Learn about the polar vortex
Above the Arctic hovers a counter-clockwise spinning mass of cold air that grows and shrinks with the changing seasons.
Occasionally, some of that intensely cold air escapes from its spinning rotation and heads south. In January 2019, a large mass of that air escaped from the Arctic and descended upon the middle and eastern portions of North America. Many cities recorded historically low temperatures. In Chicago, temperatures reached negative 45 degrees Fahrenheit, making it colder than Antarctica on that same day.
At least 21 people died as a result of the 2019 polar vortex. In extreme cold, frostbite can attack exposed skin in minutes, and prolonged exposure leads to hypothermia.
The polar vortex is a well-documented, long-existing pattern, but some scientists say climate change could be making it unstable, with potentially serious consequences.
How does the polar vortex work?
The vortex is constantly spinning in a counter-clockwise direction around the North Pole. During the summer months in the Northern Hemisphere, the edge of the vortex sits at a higher latitude, and in winter months, it edges south.
At the bottom edge of the vortex is the polar front, or polar jet stream. The jet stream moves from west to east, which is why the northeastern portions of North America are often hit the hardest by polar vortex weather. (Read about the difference between weather and climate.)
According to the National Oceanic and Atmospheric Administration, a strong jet stream moving roughly along the same latitude as the vortex makes the vortex more stable and traps cold Arctic air within the Arctic Circle. But occasionally the jet stream weakens, moving around the globe in a wavy pattern called arctic oscillations with peaks and troughs that allow warmer southern air to move north, and cold Arctic air to rush south.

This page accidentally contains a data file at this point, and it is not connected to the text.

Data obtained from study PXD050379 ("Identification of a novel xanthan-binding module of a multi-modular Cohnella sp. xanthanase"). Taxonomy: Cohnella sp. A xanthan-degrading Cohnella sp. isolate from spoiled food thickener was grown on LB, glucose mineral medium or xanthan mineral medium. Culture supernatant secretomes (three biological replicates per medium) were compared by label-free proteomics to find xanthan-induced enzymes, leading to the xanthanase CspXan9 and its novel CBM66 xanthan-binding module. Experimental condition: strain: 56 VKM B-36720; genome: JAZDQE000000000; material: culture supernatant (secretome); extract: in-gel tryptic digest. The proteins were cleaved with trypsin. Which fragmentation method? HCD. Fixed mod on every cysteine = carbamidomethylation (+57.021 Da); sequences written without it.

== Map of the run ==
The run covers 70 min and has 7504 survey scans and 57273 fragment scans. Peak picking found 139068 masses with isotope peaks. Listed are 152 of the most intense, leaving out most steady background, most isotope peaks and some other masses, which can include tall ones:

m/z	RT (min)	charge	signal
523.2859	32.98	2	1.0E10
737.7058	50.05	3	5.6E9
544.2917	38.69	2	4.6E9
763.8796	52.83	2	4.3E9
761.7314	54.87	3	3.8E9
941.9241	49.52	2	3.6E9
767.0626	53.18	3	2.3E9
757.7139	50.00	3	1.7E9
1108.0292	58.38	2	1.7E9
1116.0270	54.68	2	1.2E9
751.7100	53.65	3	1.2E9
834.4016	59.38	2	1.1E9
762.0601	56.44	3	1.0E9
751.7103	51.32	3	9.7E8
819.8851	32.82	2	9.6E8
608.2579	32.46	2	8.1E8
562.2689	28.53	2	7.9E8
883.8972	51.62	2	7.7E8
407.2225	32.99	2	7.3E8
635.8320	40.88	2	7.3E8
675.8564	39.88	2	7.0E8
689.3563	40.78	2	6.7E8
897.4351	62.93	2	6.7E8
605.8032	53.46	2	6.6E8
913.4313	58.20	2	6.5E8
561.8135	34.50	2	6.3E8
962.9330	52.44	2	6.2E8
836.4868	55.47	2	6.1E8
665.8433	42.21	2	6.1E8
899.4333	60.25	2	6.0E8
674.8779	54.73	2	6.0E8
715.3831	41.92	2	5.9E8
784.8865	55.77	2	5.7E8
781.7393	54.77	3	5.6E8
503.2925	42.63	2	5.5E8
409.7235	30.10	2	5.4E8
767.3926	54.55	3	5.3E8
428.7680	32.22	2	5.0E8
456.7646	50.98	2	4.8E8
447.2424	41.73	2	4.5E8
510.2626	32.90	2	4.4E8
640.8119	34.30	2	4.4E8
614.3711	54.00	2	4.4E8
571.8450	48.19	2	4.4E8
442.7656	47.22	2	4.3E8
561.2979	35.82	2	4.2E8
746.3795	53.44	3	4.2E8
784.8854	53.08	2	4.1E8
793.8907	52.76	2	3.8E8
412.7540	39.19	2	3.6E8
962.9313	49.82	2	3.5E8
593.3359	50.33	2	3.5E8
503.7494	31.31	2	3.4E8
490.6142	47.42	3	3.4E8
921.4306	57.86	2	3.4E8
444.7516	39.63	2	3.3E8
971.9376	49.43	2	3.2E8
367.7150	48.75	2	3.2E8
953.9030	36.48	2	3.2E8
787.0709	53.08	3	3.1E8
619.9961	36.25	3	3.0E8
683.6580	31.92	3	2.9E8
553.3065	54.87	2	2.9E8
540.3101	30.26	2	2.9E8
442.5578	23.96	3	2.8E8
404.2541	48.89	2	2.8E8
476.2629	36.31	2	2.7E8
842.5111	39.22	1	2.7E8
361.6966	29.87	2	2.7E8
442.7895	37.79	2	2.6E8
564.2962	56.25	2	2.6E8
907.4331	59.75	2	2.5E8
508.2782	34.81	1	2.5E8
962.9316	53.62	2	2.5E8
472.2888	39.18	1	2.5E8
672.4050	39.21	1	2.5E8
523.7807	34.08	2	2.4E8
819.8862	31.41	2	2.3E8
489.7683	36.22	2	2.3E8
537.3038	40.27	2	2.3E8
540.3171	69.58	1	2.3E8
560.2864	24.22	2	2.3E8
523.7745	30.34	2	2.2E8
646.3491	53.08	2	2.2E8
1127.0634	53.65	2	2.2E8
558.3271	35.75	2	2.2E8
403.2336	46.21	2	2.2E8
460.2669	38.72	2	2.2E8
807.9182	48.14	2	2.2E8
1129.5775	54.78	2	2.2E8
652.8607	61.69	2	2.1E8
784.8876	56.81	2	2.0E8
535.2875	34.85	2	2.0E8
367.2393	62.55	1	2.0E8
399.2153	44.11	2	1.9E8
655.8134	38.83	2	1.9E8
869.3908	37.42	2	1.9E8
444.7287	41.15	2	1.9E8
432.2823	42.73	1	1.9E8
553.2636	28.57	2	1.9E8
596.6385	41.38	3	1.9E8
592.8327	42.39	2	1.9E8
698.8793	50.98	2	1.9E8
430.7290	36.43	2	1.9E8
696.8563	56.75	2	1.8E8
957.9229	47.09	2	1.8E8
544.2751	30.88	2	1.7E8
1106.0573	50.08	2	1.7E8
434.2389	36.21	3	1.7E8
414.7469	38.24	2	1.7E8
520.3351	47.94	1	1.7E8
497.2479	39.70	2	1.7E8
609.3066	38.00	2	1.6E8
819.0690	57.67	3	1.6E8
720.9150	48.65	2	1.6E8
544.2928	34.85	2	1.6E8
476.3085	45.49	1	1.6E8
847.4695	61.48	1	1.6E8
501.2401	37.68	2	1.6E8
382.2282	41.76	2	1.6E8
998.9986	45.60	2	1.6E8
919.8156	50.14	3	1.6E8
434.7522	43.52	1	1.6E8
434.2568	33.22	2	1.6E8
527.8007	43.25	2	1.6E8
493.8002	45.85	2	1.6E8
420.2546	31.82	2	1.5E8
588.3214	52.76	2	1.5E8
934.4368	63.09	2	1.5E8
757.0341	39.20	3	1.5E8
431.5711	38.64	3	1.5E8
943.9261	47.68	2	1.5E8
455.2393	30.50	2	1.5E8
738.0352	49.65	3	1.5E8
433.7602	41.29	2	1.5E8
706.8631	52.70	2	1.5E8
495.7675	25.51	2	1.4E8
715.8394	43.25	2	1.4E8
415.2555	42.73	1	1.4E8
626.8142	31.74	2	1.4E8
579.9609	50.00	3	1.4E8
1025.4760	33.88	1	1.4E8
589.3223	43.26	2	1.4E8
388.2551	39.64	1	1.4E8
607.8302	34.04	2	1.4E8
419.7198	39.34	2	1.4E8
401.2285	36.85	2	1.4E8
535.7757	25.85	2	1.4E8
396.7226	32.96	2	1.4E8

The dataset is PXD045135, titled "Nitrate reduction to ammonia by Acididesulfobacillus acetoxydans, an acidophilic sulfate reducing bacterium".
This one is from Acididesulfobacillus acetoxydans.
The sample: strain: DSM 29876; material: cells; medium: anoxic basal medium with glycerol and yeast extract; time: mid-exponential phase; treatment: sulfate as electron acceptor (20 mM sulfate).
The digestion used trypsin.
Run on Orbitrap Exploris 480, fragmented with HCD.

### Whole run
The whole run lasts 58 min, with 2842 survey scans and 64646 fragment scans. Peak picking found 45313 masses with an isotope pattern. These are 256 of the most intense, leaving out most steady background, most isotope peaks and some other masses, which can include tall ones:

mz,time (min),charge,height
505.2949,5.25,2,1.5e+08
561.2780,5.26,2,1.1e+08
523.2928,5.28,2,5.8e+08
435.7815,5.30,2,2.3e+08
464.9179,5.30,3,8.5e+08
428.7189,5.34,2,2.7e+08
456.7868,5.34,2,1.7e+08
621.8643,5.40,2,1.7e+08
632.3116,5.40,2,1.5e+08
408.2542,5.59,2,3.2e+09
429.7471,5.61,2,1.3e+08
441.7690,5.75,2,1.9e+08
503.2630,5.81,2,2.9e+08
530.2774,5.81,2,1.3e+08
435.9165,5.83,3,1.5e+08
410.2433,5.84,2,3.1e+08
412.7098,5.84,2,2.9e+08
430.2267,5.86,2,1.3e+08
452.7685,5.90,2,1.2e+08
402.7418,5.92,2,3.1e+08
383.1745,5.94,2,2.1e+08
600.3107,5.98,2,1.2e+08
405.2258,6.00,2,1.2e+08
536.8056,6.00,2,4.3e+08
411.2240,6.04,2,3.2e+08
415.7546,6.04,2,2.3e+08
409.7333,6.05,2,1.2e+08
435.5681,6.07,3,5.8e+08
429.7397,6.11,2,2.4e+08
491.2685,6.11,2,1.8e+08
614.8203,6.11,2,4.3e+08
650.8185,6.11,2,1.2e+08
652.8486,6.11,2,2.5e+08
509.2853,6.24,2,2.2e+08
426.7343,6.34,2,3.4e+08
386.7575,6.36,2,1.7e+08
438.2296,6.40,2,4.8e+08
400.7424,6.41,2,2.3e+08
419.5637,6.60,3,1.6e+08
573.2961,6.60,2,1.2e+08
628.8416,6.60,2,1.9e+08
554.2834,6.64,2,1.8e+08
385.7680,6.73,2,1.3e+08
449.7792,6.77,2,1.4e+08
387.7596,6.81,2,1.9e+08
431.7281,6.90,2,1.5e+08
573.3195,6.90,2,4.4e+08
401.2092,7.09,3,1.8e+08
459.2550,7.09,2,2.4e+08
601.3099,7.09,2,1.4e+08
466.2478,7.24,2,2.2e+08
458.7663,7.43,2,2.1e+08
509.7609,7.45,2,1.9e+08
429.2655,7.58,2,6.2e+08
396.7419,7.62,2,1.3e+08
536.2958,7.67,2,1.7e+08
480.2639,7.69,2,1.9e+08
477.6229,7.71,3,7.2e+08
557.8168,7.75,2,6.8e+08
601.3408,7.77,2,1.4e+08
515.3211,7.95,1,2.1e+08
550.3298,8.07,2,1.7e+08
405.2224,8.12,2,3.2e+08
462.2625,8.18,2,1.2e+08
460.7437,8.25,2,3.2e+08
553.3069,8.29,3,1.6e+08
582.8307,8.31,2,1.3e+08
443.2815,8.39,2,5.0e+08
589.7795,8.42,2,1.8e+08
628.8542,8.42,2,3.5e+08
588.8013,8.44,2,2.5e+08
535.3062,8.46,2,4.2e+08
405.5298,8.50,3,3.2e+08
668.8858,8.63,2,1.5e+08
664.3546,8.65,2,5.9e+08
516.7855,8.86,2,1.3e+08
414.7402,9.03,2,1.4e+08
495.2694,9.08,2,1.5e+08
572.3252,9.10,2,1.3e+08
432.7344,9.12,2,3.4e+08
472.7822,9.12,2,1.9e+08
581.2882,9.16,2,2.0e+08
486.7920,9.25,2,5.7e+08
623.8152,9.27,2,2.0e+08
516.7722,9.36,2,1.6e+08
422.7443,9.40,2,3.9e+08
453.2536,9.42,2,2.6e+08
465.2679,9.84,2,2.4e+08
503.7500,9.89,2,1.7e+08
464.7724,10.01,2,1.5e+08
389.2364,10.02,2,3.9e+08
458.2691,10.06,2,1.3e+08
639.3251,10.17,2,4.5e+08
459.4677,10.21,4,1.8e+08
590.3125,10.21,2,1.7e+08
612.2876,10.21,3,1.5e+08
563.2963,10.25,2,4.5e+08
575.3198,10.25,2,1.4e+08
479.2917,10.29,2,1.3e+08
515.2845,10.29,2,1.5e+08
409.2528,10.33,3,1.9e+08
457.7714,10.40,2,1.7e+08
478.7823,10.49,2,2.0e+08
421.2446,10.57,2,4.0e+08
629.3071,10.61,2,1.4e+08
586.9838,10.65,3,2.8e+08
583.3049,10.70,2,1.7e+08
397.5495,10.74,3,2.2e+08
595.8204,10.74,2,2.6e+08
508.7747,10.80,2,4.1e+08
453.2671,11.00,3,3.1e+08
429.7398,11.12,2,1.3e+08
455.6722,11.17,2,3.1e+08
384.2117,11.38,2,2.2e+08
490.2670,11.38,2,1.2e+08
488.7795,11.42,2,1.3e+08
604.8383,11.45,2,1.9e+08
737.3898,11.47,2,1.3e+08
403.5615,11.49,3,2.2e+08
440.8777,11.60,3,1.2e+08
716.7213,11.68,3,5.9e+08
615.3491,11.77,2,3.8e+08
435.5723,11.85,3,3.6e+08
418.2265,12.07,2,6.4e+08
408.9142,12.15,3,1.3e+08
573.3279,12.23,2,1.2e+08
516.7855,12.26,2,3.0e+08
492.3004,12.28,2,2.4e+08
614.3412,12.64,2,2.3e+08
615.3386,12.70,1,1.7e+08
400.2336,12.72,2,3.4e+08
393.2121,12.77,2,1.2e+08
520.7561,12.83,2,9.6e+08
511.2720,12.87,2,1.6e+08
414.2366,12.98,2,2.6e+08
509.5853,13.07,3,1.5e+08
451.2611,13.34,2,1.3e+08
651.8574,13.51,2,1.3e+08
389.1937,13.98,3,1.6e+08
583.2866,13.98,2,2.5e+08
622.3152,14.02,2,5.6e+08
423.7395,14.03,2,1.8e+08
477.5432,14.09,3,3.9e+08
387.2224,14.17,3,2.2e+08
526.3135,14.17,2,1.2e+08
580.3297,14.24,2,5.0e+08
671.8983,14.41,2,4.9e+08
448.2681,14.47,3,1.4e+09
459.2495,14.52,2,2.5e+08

Climate change and the polar front
One single weather event isn't enough to prove climate change, but taken over time, scientists are looking at how warming temperatures will likely affect weather patterns like low-lying polar vortex winds. In fact, scientists say that cold snaps are getting warmer: The polar vortex that plunged the U.S. Midwest temperatures into polar territory in January 2019 was pretty tame compared with what used to happen during the winter.
Jet streams are propelled forward by temperature differences and the Earth's rotation. Warm air is less dense than cold air and rushes to fill in low-pressure regions. Wider temperature differences create faster-moving winds. The polar front is a jet stream that generally moves across Canada's northern territories. Farther south, the subtropical jet stream tends to move through northern Mexico, though the streams fluctuate throughout the year.
Those jet streams tend to sit at the same altitudes that planes fly, 30,000 feet off the ground, and pilots will often catch them to travel faster and save fuel. Jet streams can also usher in weather changes like cold fronts and heat waves.
Scientists are now finding that the Earth is warming more quickly at the poles than at the mid-latitude regions, meaning the temperature contrast that drives jet streams has decreased. In a study published in Science Advances last October, climatologist Michael Mann of Penn State linked extreme, deadly weather to slower jet streams that allow the conditions to stay in place.
What's more, early research has connected a more unstable polar jet stream to climate change. In other words, as the Arctic continues to warm, cold snaps to the south from the polar vortex could increase for some time. But more research is needed.